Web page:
A little coding can go a long way

It is a truth universally acknowledged among bioinformaticians that 90% of the stuff that bioinformaticians do is to convert files from one format to another. One tool outputs format A, and the next tool you want to use needs format B as input. As a consequence, there is a slew of different file format conversion tools out there, and a google search done at the time of writing returned about 2.5 million results on the search sentence “bioinformatics file format conversion”. A personal favorite of mine for format conversions is the “seqret” tool which is found in the EMBOSS package. Yes, it has been around the block for a while, but it will do most of the things that are needed. That tool, together with some unix commands, such as sed, awk and grep can usually get you pretty far along where you need to go.
However, every once in a while a format and a need for a specific output comes along, and it just turns out to be easier to throw some code at it, rather than to make bash hacks (Yes, I know many count bash hacks as code, and sometimes it can be. However, for most people it just isn’t). This was the situation I found myself recently. I am working with some folks to look at virulence genes in a specific set of genomes. Now, there are a lot of ways of doing that, but in 98% of all cases, this comes down to good old BLAST. The main way of doing this is to take the set of genes you are looking for and blast them against your genomes. Then, apply some filters on said blast results, and there you have it. Most specific gene finders (which is what I call MLST finders, resistance gene finders, virulence finders, and whatnot-finders) work in this way. However, some of them are easier to install and use. And in my case, more importantly, for some of them it is easier to understand how to create your own set of genes to look for. In this case, I did not do that, but that is likely to happen later. Thus, tools that allow me to do that without having to jump through too many hoops are preferred. In this case, enter abricate, a nice little perl tool written by Torsten Seeman fits the bill nicely. Yes, it is perl, which can be an install nightmare, but there is sensibly a conda package that allows you to skirt those issues. Thus I proceeded to run my analyses. Lo and behold virulence genes were found, and there was much rejoicing.
Then came the next question: could I get the gene sequences of the genes found by abricate out of the genomes somehow? My collaborators suspect some foul play might be going on here. Now, this is what the format of abricate output files look like:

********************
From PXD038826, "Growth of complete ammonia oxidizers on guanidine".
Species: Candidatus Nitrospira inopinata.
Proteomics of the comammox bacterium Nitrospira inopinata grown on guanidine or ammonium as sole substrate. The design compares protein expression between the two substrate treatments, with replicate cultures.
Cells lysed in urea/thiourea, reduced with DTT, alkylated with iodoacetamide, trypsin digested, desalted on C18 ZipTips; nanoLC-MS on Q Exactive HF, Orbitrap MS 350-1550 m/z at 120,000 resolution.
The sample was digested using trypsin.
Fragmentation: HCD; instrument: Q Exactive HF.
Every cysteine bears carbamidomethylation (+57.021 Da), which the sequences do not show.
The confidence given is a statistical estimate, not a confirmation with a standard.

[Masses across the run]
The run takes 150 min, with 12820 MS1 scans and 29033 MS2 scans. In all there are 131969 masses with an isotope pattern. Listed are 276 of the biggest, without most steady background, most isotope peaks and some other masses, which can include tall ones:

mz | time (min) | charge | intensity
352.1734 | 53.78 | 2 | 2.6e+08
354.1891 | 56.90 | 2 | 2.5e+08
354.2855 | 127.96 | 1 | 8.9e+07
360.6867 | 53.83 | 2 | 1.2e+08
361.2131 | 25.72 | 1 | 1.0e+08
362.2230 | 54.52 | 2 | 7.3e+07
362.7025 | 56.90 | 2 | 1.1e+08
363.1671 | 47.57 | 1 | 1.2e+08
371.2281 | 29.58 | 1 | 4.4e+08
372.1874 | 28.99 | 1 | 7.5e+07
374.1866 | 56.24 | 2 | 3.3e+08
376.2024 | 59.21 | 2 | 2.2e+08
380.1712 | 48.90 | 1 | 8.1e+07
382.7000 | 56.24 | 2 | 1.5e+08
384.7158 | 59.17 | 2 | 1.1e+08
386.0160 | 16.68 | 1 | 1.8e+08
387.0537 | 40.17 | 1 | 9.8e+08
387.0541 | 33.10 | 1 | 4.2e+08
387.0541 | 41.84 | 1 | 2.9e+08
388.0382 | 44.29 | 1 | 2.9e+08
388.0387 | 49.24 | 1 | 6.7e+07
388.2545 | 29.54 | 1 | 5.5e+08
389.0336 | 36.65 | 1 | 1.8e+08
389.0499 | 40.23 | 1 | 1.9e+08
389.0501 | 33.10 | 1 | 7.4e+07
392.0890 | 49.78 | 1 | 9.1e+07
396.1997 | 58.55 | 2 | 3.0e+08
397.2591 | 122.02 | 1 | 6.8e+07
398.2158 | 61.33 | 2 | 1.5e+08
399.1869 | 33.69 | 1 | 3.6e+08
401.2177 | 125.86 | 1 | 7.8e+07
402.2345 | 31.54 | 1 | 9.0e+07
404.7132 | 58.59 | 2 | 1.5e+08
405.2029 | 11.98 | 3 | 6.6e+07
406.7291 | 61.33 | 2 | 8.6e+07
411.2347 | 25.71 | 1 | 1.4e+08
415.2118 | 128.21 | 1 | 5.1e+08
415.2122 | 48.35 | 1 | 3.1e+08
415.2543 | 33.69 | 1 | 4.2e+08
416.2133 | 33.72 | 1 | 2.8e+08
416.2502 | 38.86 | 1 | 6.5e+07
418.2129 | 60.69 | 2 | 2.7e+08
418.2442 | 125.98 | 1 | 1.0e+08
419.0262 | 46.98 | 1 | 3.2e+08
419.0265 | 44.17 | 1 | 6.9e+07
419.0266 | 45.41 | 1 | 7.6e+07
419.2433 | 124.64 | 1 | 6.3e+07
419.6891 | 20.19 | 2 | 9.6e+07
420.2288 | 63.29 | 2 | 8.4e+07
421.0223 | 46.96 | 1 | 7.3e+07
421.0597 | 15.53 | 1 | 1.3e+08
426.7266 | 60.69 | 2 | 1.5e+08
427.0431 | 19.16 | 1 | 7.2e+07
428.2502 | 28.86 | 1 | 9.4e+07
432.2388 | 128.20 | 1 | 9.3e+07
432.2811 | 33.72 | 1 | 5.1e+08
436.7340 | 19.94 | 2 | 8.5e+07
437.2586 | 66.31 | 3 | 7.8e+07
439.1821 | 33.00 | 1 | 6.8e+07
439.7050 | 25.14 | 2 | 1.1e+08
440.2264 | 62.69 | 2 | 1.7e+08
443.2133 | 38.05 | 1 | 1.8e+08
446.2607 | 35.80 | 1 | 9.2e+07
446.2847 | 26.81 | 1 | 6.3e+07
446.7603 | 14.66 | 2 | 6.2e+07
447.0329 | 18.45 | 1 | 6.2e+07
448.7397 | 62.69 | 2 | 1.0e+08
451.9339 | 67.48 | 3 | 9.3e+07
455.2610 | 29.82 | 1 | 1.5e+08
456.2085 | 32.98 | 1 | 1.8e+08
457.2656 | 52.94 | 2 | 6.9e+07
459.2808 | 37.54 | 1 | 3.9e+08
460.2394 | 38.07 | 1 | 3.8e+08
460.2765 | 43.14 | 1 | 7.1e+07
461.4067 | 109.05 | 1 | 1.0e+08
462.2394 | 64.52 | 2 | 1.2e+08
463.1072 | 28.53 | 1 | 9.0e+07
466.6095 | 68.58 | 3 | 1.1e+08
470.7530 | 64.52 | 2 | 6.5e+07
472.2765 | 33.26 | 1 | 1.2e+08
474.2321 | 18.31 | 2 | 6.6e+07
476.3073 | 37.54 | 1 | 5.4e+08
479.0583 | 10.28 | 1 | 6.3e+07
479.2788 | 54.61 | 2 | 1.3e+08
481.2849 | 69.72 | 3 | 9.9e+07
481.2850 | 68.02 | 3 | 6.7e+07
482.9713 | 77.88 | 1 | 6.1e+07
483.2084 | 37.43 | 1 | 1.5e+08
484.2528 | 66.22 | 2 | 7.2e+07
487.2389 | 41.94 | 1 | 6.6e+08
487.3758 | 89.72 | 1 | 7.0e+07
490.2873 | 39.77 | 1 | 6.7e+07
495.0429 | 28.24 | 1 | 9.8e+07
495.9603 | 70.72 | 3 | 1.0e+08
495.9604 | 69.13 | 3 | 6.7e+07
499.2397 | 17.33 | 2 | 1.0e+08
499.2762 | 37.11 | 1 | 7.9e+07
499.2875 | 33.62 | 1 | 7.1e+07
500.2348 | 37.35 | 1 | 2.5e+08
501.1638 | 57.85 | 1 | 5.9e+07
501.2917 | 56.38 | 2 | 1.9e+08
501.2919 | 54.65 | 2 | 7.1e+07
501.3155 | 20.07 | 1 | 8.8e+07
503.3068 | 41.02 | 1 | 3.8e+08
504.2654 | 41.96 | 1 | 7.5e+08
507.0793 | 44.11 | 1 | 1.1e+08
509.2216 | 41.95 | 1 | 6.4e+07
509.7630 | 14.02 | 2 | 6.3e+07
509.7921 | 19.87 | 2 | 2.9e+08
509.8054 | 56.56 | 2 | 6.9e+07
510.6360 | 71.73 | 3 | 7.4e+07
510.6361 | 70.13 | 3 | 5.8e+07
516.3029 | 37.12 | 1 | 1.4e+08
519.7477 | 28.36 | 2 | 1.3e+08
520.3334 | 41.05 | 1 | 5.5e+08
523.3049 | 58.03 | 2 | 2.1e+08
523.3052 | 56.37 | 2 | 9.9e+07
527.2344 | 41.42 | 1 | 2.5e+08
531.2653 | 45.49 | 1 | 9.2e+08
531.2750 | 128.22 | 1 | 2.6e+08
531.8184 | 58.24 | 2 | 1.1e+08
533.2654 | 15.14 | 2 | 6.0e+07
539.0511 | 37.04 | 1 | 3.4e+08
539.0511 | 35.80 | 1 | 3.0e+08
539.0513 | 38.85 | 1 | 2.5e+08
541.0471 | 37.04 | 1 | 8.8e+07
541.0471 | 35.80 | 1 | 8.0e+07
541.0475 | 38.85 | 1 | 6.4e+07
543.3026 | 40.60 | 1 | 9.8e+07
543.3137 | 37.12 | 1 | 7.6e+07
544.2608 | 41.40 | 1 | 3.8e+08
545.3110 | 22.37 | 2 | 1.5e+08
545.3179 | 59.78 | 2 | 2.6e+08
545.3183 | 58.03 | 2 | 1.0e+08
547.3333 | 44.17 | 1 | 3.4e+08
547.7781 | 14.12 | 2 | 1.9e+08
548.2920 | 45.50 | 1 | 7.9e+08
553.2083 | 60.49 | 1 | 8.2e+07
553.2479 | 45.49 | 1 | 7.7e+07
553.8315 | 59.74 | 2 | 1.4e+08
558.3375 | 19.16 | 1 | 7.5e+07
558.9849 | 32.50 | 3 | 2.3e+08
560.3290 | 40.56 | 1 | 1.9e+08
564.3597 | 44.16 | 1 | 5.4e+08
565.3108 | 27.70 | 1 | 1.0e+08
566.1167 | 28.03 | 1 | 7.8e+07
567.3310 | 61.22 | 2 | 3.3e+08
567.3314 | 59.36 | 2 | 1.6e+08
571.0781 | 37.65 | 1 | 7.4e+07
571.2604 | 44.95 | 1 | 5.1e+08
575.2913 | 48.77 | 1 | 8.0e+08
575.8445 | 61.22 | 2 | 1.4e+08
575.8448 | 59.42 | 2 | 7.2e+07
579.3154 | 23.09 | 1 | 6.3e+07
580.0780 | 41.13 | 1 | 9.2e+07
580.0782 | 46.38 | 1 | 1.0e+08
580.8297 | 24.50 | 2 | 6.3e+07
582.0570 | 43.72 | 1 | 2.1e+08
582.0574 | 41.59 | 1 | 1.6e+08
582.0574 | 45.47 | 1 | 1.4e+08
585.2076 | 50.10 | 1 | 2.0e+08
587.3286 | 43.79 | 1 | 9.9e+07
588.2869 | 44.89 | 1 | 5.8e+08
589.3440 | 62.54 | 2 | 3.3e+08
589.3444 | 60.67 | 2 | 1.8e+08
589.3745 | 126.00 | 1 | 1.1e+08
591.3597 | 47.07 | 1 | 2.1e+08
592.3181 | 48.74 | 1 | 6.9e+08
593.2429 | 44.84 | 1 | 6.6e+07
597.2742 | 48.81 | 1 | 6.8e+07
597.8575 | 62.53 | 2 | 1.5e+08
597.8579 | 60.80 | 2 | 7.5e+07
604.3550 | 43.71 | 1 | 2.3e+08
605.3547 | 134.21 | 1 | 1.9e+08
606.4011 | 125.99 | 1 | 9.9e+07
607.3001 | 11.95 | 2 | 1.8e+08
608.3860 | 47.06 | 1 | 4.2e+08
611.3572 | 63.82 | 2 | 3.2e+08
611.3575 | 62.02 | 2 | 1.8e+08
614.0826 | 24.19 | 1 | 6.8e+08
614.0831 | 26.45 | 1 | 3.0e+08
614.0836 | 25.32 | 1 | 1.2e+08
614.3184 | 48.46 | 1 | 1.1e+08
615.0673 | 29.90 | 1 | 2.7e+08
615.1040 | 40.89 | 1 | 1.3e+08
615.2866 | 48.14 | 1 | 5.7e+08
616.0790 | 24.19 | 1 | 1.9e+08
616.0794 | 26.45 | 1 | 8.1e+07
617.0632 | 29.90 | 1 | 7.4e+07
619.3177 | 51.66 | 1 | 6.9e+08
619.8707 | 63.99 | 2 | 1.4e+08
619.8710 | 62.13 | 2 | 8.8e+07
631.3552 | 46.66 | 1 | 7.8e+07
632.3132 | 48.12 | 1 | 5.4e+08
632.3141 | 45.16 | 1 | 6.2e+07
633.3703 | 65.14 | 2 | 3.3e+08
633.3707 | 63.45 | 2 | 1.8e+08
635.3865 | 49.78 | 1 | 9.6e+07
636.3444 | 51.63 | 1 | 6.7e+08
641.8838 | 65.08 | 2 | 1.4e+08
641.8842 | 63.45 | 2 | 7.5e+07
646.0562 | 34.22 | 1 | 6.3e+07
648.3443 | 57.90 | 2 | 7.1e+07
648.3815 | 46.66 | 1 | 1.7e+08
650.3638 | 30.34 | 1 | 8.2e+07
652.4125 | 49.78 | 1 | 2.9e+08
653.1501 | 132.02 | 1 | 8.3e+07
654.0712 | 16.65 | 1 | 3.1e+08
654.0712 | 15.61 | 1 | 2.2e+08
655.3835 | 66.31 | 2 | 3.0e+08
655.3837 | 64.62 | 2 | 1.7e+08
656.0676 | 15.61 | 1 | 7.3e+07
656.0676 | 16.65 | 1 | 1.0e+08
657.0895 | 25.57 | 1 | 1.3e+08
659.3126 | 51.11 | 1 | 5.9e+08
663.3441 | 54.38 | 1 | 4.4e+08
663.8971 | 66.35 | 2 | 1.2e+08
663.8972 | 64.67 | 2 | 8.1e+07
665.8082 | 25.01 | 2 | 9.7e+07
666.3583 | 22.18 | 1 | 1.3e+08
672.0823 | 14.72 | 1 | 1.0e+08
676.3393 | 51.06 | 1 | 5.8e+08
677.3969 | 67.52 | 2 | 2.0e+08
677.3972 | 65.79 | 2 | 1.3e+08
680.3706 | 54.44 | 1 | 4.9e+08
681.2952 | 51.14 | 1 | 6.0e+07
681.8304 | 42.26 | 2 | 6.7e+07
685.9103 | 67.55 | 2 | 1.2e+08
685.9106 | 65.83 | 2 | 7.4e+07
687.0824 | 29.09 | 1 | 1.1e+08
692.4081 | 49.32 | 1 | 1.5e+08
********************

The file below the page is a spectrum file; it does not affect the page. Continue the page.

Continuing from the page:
As you can see, this is a normal tabular output format, not too different from what you see in other situations. In order to extract the gene sequences, I would need to grab the genome sequence, find the contig the gene we are thinking of is in, then cut it out of the contig in question using the start and stop positions, and stuff it into a fasta file. Now, cunning readers might look at the format and think “bedtools“or “seqkt”, and they would not be wrong. To use those, you would need to have one file per genome that contained the results of the search. Then you would need to use something like awk to grab the contig column, as well as the start and stop columns and the strandedness of the sequence. However, seqtk can’t use the strandedness, so there goes that option. Bedtools can use it, so that could work. But, it looked like doing that would be a lot of work. Also, in all likelihood, the people I collaborate with would want to extract several different genes. Thus I would need something that would be quick and easy to do whenever the situation should arise. Also, coding is a lot more fun than putting together less-than-reproducible bash hacks. Thus my tiny little python script called “abricate-extract.py” was born. Now, the code is not pretty, and it is not very well documented, but it does work. It showcases the fact that another favorite of mine, biopython, is very useful and can save you a lot of time. Also, sometimes classes just make sense. The script takes in an abricate output file and the gene you are looking to extract, and extracts that from all of the genomes the analyses found a match on. This will then be put into a fasta output file for all to enjoy.
There you have it, hope you found this useful somehow!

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